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Europe’s $1.9 billion ride-hailing unicorn Bolt rolls out electric bikes after Uber flames out of the market

Europe’s $1.9 billion ride-hailing unicorn Bolt rolls out electric bikes after Uber flames out of the market

Markus Villig Taxify

European ride-hailing startup Bolt is rolling out its first electric bike hire scheme in Paris, coinciding with rival Uber’s retreat from bikes and scooters.

Users in the French capital will be able to locate dockless Bolt bikes for hire through its app, unlock one with a QR code and then begin a ride. The bike won’t cost anything to unlock, and will cost 10 European cents per minute of hire.

Bolt was founded in 2013 in Estonia, and has grown to become a unicorn startup worth $1.9 billion after a May funding round. The company says it has grown to 30 million users across 35 markets.

The company offers similar services to rival Uber through the Bolt app, and initially grew by targeting smaller European markets and Africa. It has expanded over the years beyond ride-hailing into scooter rental, food delivery, and now electric bikes.

Bolt’s first e-bike launch follows Uber’s effective withdrawal from the electric bike-sharing market.

Uber invested in mobility service Lime in May, offloading its own bike and scooter arm, Jump, as part of the deal.

The changeover caused some public dismay after footage emerged of some remaining Jump bicycles getting pulped.

Asked if Bolt was capitalizing on Uber’s retreat, CEO Markus Villig told Business Insider that his firm had been monitoring bike-sharing for several years.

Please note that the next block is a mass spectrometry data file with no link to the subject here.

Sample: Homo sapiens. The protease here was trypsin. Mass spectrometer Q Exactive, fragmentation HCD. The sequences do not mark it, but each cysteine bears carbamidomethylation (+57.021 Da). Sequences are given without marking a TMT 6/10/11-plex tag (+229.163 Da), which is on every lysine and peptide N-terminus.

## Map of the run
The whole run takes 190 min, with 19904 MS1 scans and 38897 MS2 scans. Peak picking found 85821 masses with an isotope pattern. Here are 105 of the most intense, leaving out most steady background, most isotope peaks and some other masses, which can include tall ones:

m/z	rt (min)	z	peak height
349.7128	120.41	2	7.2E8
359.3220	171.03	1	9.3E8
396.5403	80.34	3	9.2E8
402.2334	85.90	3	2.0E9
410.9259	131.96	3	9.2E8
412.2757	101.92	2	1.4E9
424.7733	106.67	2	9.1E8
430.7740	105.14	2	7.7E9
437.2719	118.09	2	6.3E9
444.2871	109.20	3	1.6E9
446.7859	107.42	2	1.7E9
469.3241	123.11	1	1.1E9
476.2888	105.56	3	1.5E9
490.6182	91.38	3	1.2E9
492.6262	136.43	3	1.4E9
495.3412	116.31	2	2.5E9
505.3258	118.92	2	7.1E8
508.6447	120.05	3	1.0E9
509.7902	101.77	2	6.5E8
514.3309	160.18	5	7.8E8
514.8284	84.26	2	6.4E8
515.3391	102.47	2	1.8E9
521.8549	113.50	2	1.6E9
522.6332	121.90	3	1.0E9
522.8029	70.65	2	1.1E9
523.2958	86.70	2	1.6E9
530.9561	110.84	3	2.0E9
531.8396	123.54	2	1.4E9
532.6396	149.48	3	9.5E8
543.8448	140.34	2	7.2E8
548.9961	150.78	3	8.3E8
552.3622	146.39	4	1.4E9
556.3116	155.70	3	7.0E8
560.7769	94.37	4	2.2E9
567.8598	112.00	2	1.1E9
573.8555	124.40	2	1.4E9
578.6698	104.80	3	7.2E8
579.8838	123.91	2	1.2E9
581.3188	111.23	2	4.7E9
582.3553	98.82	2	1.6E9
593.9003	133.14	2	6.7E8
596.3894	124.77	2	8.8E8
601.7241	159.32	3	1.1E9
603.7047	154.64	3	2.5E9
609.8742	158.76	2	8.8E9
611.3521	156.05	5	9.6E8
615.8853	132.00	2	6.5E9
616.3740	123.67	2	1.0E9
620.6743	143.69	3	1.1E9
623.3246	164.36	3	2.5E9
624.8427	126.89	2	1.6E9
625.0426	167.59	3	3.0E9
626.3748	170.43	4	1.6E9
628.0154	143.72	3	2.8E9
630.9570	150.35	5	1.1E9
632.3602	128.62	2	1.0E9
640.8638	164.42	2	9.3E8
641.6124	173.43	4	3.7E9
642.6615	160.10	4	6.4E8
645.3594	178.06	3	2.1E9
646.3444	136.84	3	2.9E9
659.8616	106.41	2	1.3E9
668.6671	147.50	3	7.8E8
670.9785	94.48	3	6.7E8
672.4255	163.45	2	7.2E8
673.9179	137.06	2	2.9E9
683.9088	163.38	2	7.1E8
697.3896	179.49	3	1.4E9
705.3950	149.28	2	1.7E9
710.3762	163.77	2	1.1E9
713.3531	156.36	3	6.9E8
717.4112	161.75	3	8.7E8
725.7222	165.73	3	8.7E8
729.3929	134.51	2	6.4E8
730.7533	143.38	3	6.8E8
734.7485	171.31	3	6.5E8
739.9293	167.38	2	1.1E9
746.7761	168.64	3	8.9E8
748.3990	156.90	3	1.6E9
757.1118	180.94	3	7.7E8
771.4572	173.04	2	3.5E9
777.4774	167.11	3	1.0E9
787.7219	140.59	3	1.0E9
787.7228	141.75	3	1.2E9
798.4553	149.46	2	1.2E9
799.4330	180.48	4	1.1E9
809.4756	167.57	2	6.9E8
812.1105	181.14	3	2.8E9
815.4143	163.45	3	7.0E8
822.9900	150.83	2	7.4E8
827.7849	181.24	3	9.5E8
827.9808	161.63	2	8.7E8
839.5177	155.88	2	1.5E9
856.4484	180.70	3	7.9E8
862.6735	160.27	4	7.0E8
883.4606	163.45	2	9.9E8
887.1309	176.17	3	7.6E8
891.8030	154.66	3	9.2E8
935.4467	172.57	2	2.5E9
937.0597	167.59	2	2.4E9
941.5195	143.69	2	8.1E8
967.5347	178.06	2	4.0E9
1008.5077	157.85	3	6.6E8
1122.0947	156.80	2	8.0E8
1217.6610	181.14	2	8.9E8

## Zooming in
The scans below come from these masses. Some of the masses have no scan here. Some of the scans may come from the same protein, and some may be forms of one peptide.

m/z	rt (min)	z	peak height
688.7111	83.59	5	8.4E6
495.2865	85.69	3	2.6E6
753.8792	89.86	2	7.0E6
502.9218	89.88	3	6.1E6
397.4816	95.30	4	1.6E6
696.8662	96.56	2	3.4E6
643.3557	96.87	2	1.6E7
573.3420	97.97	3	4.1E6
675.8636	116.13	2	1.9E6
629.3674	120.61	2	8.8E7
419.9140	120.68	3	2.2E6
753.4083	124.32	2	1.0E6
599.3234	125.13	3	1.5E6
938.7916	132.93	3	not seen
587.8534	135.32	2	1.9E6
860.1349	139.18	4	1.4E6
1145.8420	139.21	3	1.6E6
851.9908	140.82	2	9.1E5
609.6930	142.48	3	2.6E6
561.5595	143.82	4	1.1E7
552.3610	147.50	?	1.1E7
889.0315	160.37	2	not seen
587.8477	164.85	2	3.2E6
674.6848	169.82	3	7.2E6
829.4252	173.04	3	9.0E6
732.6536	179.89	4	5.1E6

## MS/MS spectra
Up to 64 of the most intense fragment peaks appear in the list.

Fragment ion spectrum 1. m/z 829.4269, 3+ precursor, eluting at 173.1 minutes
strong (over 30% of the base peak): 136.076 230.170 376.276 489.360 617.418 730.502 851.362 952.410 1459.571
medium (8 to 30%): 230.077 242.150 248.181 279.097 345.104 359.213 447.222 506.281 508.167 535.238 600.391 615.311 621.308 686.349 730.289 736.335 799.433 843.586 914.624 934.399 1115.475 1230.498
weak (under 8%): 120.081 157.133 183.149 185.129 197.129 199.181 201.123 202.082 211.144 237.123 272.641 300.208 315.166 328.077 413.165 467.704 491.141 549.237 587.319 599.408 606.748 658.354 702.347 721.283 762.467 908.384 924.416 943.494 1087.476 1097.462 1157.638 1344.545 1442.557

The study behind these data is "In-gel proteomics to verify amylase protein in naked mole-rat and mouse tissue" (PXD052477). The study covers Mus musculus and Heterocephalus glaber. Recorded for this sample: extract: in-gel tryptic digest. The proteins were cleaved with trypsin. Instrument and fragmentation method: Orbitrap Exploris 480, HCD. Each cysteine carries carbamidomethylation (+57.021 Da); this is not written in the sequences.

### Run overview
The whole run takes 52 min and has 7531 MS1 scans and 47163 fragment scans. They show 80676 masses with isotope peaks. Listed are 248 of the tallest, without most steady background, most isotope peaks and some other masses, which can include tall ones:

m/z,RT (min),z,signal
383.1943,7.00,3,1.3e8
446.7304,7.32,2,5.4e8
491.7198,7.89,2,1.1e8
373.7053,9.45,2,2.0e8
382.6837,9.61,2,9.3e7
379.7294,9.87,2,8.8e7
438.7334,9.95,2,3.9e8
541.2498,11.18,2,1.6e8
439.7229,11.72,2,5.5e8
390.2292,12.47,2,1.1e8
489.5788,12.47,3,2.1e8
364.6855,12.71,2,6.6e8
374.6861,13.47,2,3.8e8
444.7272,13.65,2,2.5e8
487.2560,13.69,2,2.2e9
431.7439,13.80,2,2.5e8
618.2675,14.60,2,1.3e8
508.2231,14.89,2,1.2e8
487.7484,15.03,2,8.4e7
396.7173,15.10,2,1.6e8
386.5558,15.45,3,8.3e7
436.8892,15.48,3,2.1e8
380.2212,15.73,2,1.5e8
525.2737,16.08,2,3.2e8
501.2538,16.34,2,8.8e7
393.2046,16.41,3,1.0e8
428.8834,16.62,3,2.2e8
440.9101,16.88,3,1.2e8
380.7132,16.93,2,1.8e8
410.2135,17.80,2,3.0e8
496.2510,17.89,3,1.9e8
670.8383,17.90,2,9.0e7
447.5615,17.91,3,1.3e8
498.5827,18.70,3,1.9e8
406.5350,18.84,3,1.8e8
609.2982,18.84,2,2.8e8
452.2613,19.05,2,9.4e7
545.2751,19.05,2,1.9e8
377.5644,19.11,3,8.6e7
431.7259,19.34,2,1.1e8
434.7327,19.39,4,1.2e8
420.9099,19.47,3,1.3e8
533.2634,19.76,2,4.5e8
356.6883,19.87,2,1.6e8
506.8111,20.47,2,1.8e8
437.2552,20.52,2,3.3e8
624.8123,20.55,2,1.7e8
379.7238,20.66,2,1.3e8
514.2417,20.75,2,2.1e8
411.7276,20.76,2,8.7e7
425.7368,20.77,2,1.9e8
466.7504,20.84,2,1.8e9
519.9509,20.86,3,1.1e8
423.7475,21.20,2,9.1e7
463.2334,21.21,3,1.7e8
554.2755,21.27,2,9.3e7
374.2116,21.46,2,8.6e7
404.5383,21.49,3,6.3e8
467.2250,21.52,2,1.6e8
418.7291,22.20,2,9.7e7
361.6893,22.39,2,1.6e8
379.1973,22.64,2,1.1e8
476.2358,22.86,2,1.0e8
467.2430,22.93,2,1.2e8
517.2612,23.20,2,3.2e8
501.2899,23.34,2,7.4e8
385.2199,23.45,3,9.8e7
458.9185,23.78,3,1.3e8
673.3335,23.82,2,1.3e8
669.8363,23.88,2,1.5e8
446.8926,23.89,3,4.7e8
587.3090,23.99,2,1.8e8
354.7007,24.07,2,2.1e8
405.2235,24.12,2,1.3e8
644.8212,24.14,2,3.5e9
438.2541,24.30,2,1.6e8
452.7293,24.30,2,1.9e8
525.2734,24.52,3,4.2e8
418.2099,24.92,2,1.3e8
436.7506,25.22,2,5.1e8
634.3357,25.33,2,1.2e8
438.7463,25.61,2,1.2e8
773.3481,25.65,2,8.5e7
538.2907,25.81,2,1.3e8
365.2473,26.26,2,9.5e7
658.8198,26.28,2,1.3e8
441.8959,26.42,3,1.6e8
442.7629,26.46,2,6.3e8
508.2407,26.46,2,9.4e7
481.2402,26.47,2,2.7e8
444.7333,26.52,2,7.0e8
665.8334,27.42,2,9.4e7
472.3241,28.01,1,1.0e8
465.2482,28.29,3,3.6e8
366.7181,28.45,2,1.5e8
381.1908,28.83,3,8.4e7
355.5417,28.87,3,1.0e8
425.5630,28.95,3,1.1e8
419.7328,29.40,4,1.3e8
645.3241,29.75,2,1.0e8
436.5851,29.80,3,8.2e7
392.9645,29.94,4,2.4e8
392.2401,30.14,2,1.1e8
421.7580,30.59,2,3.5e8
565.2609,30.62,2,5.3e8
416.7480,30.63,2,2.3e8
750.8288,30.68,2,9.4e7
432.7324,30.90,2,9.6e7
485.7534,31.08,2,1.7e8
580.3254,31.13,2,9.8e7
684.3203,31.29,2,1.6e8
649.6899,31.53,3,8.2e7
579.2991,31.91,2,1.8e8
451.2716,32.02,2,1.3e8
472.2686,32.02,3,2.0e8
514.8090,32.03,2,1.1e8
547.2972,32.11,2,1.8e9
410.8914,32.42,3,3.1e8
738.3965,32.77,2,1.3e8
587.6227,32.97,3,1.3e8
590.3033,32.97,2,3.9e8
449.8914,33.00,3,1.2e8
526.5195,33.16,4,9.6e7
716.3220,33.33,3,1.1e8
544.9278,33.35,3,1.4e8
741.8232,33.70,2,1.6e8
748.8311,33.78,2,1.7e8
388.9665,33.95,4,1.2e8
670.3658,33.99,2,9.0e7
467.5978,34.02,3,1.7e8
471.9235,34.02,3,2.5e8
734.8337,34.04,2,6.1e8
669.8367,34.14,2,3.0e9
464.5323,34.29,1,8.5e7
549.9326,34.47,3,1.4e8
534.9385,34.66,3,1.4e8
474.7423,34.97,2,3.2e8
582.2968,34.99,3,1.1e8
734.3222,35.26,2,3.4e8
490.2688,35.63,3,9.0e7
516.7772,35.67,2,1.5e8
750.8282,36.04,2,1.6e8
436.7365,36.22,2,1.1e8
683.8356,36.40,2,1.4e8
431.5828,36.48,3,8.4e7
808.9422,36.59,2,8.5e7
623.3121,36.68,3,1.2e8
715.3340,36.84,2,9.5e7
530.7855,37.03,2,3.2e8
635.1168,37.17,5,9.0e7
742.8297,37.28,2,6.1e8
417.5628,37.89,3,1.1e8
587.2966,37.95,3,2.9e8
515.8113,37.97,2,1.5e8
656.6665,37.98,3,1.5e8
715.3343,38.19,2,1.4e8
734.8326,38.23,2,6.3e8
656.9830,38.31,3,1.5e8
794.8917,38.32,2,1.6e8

He said that when Bolt in 2017 won investment from China’s Didi Chuxing, a local ride-hailing giant that also runs a bike-sharing scheme, the Estonian startup began to look at burgeoning bike schemes such as Ofo and Mobike.

“We saw other bike-sharing companies just exploded in China,” he said. “We saw these bike-sharing programmes were at least as large as the ride-hailing industry.”

Villig felt, however, that bike-sharing wouldn’t necessarily succeed in Europe at the time. He was somewhat right — both Mobike and Ofo collapsed in Europe.

As for the Uber withdrawal, he said: “It’s a lucky coincidence. The lead time to order bikes is months, it’s not like we made this decision after we heard of Lime and Jump’s merger, but definitely this does give us a better opportunity. There’s a chance for us to do better and scale it meaningfully to more European cities.”

Bolt ebike electric bike

Bolt claims to be consistently cheaper than the competition, and has promised to continue undercutting its rivals in its quest for growth. For comparison Jump’s electric bikes, before the current pause, cost 1 euro to unlock and then 15 cents per minute of hire compared with Bolt’s launch price of 10 cents per minute.

For cities, the arrival of yet another mass bike-sharing scheme may be a mixed blessing.

Transport authorities across Europe have been inundated with scores of venture capital-backed startups — Bolt, Uber, Bird, Lime, Voi, Tier, among others — lobbying for their dockless scooters and bikes to be permitted on city streets.

While the promise is a greener form of transport than the car, the practical reality is that scooters and bikes can often litter the streets, end up in canals and rivers, or even be used as weapons during protests.

Cities may feel such irritations are a price worth paying during the COVID-19 pandemic. Governments are also looking for ways to enable people to move around cities again in ways that avoid increased car usage or public transport crowding, suggesting e-bike schemes may become a popular feature of pandemic life.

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